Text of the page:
This November, President Drew G. Faust will be traveling to South Africa and Botswana. To help our girl out, FM decided to put together a short list of tips to make sure her trip goes smoothly.
1. While you may be tempted to show off your Cambridge-style cruising skills, it’s probably not best to drive yourself. In rural areas, livestock tend to wander into the streets; you do not want to be known as “cow killer” for the rest of your trip.
2. As when traveling to any foreign country, remember to keep your valuables closeby. May FM suggest a leg safe?
3. Make sure you take your malaria tablets. Accept no dares (or double dares) to forgo these pills. They may give you extremely realistic nightmares, but isn’t that better than the alternative? And while we’re on the subject of health, it can’t hurt to get vaccinations for measles, hepatitis A and B, typhoid, and rabies. After all, UHS is just a short walk away from your office.
4. While it may be extra difficult to talk the talk, it’s good to know the official languages of each country and how many people actually speak them. There are nearly 30 different languages spoken in both Botswana and South Africa. In fact, South Africa alone has 11 official languages. Don’t assume that people speak English — but never assume that they don’t.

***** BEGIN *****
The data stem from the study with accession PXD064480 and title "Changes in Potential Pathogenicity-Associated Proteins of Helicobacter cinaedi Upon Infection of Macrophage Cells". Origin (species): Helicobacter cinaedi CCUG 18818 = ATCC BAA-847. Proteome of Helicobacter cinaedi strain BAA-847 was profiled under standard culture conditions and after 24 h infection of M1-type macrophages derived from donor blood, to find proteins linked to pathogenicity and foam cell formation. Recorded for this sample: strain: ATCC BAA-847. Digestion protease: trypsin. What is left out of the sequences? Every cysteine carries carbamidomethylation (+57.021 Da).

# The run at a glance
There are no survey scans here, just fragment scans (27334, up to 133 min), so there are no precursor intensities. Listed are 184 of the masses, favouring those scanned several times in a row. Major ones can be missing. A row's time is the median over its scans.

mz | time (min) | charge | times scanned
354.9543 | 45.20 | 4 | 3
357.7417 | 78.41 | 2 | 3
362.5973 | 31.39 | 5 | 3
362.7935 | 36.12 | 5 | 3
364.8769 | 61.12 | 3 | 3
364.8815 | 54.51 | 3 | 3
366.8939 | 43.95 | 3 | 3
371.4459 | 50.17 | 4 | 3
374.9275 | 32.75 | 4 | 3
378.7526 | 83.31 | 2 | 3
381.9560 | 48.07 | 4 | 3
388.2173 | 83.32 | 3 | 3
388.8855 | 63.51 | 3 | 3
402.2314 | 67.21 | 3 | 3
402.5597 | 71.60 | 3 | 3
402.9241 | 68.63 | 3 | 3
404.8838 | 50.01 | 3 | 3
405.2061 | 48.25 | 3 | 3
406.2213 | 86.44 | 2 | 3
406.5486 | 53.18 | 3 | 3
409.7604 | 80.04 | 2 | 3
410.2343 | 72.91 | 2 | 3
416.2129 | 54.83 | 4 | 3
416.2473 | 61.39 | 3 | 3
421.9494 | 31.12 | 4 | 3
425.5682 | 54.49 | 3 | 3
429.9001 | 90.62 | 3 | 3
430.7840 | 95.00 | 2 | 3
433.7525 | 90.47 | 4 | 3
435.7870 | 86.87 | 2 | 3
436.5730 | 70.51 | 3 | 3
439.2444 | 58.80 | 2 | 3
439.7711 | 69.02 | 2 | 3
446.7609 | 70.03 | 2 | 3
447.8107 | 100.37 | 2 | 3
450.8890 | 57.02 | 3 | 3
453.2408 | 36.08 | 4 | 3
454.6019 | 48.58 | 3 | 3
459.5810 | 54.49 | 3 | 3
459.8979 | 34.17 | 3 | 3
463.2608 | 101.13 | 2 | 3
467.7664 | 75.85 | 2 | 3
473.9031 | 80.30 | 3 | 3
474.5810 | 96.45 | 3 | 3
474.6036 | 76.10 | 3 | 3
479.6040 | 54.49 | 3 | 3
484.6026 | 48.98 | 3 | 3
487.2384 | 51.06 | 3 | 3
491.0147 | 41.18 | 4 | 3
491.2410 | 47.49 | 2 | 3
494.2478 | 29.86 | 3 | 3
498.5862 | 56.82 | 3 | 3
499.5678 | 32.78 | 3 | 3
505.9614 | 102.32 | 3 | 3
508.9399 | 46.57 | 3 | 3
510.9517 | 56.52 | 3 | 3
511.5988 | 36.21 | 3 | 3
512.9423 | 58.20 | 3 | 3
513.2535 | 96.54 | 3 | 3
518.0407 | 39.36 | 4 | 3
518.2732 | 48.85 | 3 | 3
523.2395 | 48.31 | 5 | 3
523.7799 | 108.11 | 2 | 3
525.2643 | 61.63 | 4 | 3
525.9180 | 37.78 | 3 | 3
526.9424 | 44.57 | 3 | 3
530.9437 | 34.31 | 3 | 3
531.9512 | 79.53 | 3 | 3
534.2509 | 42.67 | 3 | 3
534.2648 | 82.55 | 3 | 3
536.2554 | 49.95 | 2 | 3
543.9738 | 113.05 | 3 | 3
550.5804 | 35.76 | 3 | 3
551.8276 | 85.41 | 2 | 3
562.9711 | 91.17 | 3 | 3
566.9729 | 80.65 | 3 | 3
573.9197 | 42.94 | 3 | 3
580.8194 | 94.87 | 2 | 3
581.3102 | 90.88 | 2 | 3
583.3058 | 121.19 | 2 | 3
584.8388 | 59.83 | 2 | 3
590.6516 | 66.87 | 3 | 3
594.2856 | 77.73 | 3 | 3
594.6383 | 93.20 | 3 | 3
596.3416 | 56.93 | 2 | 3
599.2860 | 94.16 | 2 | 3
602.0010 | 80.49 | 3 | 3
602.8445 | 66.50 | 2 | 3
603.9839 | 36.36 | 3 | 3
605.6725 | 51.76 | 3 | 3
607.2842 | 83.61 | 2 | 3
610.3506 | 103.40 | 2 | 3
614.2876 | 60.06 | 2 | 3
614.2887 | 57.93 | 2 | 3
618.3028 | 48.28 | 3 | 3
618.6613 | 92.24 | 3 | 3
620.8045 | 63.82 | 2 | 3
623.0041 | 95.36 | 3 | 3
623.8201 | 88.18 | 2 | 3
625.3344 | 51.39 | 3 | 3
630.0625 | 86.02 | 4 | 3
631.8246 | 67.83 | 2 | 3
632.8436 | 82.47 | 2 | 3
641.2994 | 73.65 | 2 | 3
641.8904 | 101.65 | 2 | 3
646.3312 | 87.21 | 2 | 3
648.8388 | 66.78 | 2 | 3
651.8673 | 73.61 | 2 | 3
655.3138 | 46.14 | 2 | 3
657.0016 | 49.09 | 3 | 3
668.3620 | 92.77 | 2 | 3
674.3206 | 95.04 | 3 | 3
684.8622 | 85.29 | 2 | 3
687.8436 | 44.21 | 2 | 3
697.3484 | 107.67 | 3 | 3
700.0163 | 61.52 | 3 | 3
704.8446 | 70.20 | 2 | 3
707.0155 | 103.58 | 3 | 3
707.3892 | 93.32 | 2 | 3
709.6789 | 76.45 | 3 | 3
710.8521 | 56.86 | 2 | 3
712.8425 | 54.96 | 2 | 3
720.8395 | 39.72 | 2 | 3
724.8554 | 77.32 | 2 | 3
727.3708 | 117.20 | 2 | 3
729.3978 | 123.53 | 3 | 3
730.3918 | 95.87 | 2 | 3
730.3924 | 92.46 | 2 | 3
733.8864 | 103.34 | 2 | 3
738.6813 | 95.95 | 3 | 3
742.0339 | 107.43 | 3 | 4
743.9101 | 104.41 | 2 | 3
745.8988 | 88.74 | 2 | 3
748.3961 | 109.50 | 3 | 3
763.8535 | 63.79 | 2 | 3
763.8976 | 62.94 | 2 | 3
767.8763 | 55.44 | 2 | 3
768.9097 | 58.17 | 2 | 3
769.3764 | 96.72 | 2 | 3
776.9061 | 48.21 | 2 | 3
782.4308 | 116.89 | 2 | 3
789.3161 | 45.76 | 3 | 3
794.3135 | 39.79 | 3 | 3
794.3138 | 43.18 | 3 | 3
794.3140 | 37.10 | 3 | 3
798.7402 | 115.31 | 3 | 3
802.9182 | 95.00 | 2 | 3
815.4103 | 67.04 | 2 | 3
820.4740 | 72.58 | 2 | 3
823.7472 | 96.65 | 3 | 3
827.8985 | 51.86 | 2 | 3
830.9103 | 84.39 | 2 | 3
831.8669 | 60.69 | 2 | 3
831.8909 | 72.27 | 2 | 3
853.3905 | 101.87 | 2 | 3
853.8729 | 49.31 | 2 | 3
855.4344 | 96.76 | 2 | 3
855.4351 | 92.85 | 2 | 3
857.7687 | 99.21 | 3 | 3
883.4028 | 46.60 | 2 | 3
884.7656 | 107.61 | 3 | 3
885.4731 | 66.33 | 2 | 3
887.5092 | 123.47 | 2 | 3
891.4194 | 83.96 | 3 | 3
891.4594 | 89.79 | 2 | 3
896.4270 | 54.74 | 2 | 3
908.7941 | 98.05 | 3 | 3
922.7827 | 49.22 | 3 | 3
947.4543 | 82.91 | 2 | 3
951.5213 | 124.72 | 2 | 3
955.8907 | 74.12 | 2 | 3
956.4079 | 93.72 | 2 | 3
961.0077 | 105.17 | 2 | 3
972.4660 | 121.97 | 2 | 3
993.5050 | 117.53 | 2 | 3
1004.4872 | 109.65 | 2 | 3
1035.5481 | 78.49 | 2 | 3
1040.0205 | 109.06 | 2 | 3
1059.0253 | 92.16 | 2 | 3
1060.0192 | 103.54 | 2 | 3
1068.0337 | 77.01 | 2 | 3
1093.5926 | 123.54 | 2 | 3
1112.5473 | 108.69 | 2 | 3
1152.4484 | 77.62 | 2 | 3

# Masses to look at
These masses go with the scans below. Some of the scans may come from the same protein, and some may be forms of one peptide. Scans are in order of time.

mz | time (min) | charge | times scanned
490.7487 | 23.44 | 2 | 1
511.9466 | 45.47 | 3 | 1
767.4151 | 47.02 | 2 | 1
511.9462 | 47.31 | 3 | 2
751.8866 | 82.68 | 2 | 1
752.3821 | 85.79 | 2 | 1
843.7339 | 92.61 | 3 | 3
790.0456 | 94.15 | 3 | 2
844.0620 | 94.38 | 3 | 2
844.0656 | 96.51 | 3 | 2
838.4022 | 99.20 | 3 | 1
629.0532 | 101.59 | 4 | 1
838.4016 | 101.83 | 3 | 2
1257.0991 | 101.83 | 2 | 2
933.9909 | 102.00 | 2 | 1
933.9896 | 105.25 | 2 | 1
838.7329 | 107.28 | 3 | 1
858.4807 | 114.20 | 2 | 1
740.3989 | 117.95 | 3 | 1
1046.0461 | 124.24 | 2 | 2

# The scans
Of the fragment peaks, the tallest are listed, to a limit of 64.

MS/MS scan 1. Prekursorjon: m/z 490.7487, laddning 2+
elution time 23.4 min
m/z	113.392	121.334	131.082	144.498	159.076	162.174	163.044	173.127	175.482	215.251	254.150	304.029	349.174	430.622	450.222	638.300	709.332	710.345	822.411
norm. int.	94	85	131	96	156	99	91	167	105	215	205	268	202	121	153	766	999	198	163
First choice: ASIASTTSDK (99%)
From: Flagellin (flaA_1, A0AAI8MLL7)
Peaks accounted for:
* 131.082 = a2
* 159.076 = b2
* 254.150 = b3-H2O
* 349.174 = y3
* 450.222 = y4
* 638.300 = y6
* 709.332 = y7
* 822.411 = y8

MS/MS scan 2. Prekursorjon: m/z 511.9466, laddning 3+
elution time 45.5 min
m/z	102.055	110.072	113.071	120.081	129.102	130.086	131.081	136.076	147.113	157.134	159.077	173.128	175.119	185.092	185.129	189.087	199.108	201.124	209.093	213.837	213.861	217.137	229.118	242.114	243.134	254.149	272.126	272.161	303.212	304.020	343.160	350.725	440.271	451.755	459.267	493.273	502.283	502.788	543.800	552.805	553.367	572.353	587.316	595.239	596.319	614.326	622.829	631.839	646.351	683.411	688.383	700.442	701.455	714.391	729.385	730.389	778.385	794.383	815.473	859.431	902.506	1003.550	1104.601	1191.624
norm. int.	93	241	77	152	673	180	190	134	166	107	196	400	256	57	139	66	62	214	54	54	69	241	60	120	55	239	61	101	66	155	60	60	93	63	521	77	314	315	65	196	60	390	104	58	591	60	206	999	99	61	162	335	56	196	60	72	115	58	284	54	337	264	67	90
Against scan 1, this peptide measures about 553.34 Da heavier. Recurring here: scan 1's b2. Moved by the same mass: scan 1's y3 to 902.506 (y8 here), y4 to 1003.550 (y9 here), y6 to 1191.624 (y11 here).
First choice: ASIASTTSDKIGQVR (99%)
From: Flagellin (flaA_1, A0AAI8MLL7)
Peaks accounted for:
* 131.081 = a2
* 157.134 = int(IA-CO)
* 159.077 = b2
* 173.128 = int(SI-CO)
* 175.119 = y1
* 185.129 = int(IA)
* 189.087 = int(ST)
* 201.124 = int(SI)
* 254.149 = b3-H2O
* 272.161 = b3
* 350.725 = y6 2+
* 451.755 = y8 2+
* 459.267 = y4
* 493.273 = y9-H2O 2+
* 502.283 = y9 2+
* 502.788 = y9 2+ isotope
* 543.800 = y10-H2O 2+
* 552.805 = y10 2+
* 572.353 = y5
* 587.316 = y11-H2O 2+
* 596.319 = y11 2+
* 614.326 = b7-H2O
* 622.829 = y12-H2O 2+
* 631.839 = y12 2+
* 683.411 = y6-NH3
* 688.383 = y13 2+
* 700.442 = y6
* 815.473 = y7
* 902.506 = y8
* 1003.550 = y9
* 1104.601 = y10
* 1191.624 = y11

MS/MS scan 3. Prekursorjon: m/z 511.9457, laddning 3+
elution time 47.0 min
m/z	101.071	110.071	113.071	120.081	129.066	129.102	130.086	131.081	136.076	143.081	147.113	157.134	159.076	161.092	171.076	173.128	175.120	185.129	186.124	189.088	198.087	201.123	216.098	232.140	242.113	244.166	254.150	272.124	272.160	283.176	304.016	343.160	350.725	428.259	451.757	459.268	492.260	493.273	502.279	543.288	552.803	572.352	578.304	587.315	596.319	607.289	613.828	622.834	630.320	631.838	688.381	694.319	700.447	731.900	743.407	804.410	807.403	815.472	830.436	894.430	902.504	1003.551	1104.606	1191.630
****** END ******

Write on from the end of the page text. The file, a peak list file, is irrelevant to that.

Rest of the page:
5. Rhinos are a critically endangered species, so if one charges at you while you’re on safari, DO NOT SHOOT IT. FM’s advice: practice climbing trees as part of your trip preparations. We promise we won’t be shocked when we see you scaling the foliage in Harvard Yard.
Centers in Africa Fight HIV/AIDSEarlier this year, Harvard’s two HIV/AIDS research centers in Africa each spun off limited liability companies, a strategic move that will open up funding streams that had previously been off-limits due to federal restrictions. For the 120,000 AIDS orphans living in Botswana, the potential funding increase could speed further advances in research as well as public health initiatives.
HSPH Awarded HIV Prevention GrantThe Centers for Disease Control and Prevention have awarded a four-year $20 million grant to researchers at the School of Public Health to study HIV prevention in Botswana as part of a President’s Emergency Plan for AIDS Relief (PEPFAR) initiative.
After Election, South Boston Remains Swing AreaBOSTON—Matt Leduc is a registered Independent. Sitting on his front stoop while awaiting a ride to the Patriots tailgate, Leduc, like many in South Boston, said he leans Democratic but votes both ways. In the hotly contested U.S. Senate race between Elizabeth Warren and Scott Brown, that meant supporting Brown.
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